Recycling byproducts reduces losses
Ofi has partnered up with Wageningen University to improve and adapt postharvest loss protocols. They have also completed trials on a variety of crops, including sesame, hazelnuts and quinoa. This partnership is promising for increasing farmer income.
“Our innovation teams are upcycling harvest by-products including coffee cherry cascara and cashew apple into desired new products, as both a way to reduce waste and provide an additional source of income for smallholders,” Ellajosyula outlines.
Utilizing cocoa husks, and other biomass waste, reduces energy costs as well as emissions in the plant’s processing facilities.
In 2020, ofi started an initiative with Solidaridad to produce “circular coffee” from Peru. The initiative increases production at the farm level, reduces wastage, protects ecosystems at farms, and provides economic benefits to producers.
The Netherlands’s sale of construction panels made with upcycled coffee grounds in the Netherlands is a source of income that is reinvested in inclusive cultivation and environmental conservation in Peru.
Plant-based products an “indispensable resource”
Alternative proteins in F&B have the potential to grow, driven by sustainability, health considerations, as well as consumer desire for novel dishes, snacks, drinks, and beverages, Leif Jaguaro, junior marketer global marketing, flavor Division Symrise, explains. FoodIngredientsFirst.
Symrise reports that 39% of Europeans now buy vegetarian and vegan food. 38% of Americans are trying to eat more plants, while 71% of Chinese consumers eat various products and plant-based foods to balance their diets.
Statistics gathered by ofi confirms there are “substantial growth opportunities” in the plant-based market, especially within vegan protein sources. Research indicates a 38% increase of sales in the past two years.
Nut protein powders are a promising alternative to traditional meat protein powders. These powders are made by cold pressing nuts to remove fat before grinding. They combine high protein with a clean flavour.
“They’re well-suited as an alternative binding agent, replacing low-solubility flours and proteins. Manufacturers are then able to introduce natural flavors like cocoa or spices to create natural and nutritious products,” underscores Ellajosyula.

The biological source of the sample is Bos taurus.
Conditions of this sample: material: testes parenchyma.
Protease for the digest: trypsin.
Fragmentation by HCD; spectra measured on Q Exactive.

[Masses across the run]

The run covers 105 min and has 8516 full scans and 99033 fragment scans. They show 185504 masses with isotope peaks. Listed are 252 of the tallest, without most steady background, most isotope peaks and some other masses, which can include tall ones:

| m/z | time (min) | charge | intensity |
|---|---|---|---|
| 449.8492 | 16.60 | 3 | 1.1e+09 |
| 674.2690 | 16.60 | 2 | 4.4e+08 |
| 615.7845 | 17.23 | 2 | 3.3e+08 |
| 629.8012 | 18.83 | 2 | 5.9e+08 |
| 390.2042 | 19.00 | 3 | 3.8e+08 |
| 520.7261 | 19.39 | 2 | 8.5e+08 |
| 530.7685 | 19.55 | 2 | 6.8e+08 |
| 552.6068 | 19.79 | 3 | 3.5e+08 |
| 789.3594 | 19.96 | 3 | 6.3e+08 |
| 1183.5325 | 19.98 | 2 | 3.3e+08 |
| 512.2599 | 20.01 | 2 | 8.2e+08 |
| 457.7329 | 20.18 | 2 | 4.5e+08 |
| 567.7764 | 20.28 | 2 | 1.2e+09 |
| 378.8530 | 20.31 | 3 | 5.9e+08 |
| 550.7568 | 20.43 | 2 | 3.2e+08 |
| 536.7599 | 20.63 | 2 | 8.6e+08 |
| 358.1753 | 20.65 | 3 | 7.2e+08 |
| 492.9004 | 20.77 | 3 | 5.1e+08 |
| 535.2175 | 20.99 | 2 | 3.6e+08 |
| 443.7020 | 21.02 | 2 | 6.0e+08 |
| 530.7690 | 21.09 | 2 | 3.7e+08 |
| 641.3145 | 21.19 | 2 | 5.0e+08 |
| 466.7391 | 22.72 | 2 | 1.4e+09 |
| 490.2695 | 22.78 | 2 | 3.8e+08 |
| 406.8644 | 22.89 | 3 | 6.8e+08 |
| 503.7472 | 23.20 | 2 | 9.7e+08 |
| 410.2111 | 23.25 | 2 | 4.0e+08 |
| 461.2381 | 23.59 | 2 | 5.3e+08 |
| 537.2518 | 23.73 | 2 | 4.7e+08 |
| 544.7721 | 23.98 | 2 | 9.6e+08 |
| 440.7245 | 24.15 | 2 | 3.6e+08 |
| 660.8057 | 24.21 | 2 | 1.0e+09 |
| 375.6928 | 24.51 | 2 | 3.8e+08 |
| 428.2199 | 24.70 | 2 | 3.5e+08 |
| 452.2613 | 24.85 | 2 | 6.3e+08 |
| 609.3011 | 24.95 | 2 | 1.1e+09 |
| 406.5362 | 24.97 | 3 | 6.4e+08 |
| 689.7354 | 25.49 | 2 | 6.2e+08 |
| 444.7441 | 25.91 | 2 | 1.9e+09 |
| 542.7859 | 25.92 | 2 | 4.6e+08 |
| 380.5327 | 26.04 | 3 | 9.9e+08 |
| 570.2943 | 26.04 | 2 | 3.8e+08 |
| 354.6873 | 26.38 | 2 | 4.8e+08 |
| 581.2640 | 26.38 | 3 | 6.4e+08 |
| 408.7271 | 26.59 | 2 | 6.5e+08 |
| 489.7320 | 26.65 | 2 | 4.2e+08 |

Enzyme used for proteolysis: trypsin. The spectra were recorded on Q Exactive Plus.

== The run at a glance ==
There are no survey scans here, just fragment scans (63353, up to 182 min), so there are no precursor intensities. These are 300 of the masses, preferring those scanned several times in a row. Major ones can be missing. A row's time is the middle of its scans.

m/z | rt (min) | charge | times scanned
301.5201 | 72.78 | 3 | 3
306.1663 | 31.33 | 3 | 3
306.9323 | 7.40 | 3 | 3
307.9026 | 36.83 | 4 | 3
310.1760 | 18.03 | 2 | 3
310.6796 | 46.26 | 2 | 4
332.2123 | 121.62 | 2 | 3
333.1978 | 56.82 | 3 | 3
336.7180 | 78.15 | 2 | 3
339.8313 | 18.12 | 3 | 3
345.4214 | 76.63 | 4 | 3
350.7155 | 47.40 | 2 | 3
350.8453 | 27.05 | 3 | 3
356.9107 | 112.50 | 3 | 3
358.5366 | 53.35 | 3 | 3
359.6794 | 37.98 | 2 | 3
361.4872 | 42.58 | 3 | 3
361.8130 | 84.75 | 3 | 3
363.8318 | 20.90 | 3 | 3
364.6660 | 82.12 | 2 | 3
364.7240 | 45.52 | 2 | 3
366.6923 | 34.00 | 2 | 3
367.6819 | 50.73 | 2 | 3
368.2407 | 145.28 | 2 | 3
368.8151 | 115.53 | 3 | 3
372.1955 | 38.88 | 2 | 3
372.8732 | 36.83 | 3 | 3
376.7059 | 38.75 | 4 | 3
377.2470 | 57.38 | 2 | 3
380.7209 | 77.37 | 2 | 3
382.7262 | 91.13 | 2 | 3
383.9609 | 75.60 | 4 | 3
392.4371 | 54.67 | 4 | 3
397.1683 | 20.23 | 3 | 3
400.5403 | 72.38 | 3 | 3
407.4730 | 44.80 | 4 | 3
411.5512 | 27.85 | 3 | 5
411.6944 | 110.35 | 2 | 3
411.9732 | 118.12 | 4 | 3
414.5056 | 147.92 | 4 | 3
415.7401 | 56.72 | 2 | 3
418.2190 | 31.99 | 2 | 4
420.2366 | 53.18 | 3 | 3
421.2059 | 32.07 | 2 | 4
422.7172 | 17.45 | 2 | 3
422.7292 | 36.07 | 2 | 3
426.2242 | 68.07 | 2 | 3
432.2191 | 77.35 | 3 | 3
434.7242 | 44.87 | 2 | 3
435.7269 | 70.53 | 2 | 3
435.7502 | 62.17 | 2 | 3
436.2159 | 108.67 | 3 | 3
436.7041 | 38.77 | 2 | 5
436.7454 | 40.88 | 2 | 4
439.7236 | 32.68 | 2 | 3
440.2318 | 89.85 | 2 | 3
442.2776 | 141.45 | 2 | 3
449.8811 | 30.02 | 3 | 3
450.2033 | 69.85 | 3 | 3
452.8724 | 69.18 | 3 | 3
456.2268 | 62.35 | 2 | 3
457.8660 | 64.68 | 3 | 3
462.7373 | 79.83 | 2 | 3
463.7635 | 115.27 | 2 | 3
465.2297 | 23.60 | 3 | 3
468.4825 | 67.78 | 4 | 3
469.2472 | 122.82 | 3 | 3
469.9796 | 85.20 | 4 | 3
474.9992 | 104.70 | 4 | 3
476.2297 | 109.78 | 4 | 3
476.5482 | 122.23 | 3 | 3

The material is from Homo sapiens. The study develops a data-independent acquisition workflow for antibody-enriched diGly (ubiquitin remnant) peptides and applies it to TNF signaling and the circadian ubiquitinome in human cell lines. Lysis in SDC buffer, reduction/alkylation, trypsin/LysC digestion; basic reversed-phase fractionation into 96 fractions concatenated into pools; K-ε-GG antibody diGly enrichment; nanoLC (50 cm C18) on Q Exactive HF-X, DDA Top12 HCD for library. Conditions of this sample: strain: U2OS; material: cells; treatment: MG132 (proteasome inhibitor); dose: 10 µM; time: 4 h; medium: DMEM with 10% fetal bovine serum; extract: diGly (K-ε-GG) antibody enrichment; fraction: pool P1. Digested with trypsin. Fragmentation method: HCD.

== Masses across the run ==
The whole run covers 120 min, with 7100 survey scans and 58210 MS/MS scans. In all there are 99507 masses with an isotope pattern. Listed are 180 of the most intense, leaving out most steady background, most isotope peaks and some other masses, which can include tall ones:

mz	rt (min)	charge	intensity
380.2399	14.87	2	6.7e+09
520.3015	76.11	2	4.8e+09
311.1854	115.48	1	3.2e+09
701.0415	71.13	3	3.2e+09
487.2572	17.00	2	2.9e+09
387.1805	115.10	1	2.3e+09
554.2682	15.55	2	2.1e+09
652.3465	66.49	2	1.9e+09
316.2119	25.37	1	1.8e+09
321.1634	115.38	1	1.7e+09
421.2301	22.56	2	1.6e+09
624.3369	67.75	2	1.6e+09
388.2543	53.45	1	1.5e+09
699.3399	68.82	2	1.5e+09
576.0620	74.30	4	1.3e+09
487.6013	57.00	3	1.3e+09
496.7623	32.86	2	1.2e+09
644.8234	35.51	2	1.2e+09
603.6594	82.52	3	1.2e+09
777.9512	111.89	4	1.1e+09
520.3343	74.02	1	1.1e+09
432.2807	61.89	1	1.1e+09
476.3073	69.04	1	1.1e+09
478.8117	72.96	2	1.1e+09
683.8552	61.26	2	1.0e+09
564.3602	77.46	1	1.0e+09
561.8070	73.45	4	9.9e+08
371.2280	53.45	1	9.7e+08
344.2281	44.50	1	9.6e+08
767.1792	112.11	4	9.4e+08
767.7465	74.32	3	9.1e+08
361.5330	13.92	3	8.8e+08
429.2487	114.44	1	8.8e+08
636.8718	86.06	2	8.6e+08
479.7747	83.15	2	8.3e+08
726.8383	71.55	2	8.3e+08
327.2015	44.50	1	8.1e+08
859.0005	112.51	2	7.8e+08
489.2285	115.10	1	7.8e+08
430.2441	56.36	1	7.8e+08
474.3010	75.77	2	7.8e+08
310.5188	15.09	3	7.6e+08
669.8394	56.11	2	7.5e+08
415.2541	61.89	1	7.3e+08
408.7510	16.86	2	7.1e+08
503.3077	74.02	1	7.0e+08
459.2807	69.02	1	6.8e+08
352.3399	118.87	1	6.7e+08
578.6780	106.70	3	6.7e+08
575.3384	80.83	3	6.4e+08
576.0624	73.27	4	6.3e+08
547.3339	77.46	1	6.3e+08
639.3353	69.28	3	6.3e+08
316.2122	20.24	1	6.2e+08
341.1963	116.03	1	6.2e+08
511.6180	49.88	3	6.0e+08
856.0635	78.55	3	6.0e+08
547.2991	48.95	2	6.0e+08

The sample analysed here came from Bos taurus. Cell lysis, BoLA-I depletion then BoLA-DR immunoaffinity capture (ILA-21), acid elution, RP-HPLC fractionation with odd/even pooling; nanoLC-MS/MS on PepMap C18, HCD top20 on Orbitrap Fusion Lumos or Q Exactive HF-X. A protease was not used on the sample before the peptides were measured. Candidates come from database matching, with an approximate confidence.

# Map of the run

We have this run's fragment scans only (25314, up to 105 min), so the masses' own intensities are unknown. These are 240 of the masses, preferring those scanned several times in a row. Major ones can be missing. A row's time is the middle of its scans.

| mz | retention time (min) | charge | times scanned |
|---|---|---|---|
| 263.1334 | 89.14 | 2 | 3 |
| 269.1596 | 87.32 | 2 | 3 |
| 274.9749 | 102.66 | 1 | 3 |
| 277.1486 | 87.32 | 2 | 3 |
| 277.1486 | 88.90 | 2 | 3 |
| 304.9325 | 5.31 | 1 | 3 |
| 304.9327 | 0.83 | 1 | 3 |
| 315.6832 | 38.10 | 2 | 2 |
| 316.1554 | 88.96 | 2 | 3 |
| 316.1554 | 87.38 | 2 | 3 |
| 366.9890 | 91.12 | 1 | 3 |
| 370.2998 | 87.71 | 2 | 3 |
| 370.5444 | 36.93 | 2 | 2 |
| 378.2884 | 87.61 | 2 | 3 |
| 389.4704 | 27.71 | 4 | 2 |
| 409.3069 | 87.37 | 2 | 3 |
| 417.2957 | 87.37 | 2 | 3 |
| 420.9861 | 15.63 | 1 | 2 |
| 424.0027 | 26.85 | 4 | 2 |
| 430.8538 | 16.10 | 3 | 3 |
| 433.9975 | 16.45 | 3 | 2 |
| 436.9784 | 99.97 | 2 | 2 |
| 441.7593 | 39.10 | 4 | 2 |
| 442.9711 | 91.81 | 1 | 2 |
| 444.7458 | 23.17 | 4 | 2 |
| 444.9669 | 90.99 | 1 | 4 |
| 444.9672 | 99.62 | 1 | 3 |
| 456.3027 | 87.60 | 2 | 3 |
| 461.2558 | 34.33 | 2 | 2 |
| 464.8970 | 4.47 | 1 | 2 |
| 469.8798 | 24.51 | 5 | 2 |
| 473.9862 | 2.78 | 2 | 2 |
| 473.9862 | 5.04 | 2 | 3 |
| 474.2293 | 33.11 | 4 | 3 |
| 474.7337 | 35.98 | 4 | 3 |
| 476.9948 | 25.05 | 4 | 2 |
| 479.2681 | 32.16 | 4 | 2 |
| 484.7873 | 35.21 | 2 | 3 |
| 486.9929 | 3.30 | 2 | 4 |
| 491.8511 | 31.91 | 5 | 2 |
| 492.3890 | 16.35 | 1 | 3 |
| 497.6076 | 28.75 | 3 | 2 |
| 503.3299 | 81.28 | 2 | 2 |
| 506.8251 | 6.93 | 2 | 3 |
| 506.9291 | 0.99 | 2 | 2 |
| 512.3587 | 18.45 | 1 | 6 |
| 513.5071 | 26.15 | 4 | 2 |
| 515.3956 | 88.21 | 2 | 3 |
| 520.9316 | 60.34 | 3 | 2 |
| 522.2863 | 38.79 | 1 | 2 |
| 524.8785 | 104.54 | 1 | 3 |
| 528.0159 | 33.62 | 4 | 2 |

Climate positive by 2030
Symrise’s goal is to be climate-positive by 2030, and to sequester up 63% of GHG emissions before 2025. The company will increase the efficiency in chemical oxygen demand in wastewater by 4 percent annually and that of sensitive waste by 4 percent annually.
Additionally, the company will increase water efficiency at production sites located in arid regions by 15 percent and source sustainably-sourced biological raw materials.
Symrise has pledged to recycle 95% of the suitable plastics by 2025. It will also focus on increasing the production of biodegradable goods based on green chemicals and raw materials from sustainable resources. According to the company, it has committed to support certified climate protection projects worldwide.
The company has grouped its sustainability principles into four pillars of “environmental protection,” “sustainable innovation,” “raw material sourcing” and “employees and society.” Technologies such as Symrise’s SymTrap help to identify new natural raw materials from side streams.
Symrise strives to adhere to the United Nations’ Sustainable Development Goals (SDG) of responsible consumption and production which it will achieve by using raw materials more fully through upcycling. This includes natural substances that would otherwise be trashed.
Symrise has pledged to recycle 95% of the suitable plastics by 2025 and will concentrate on increasing the production of biodegradable products that are based on green chemicals.
By Inga de Jong with additional reporting by MissyGreen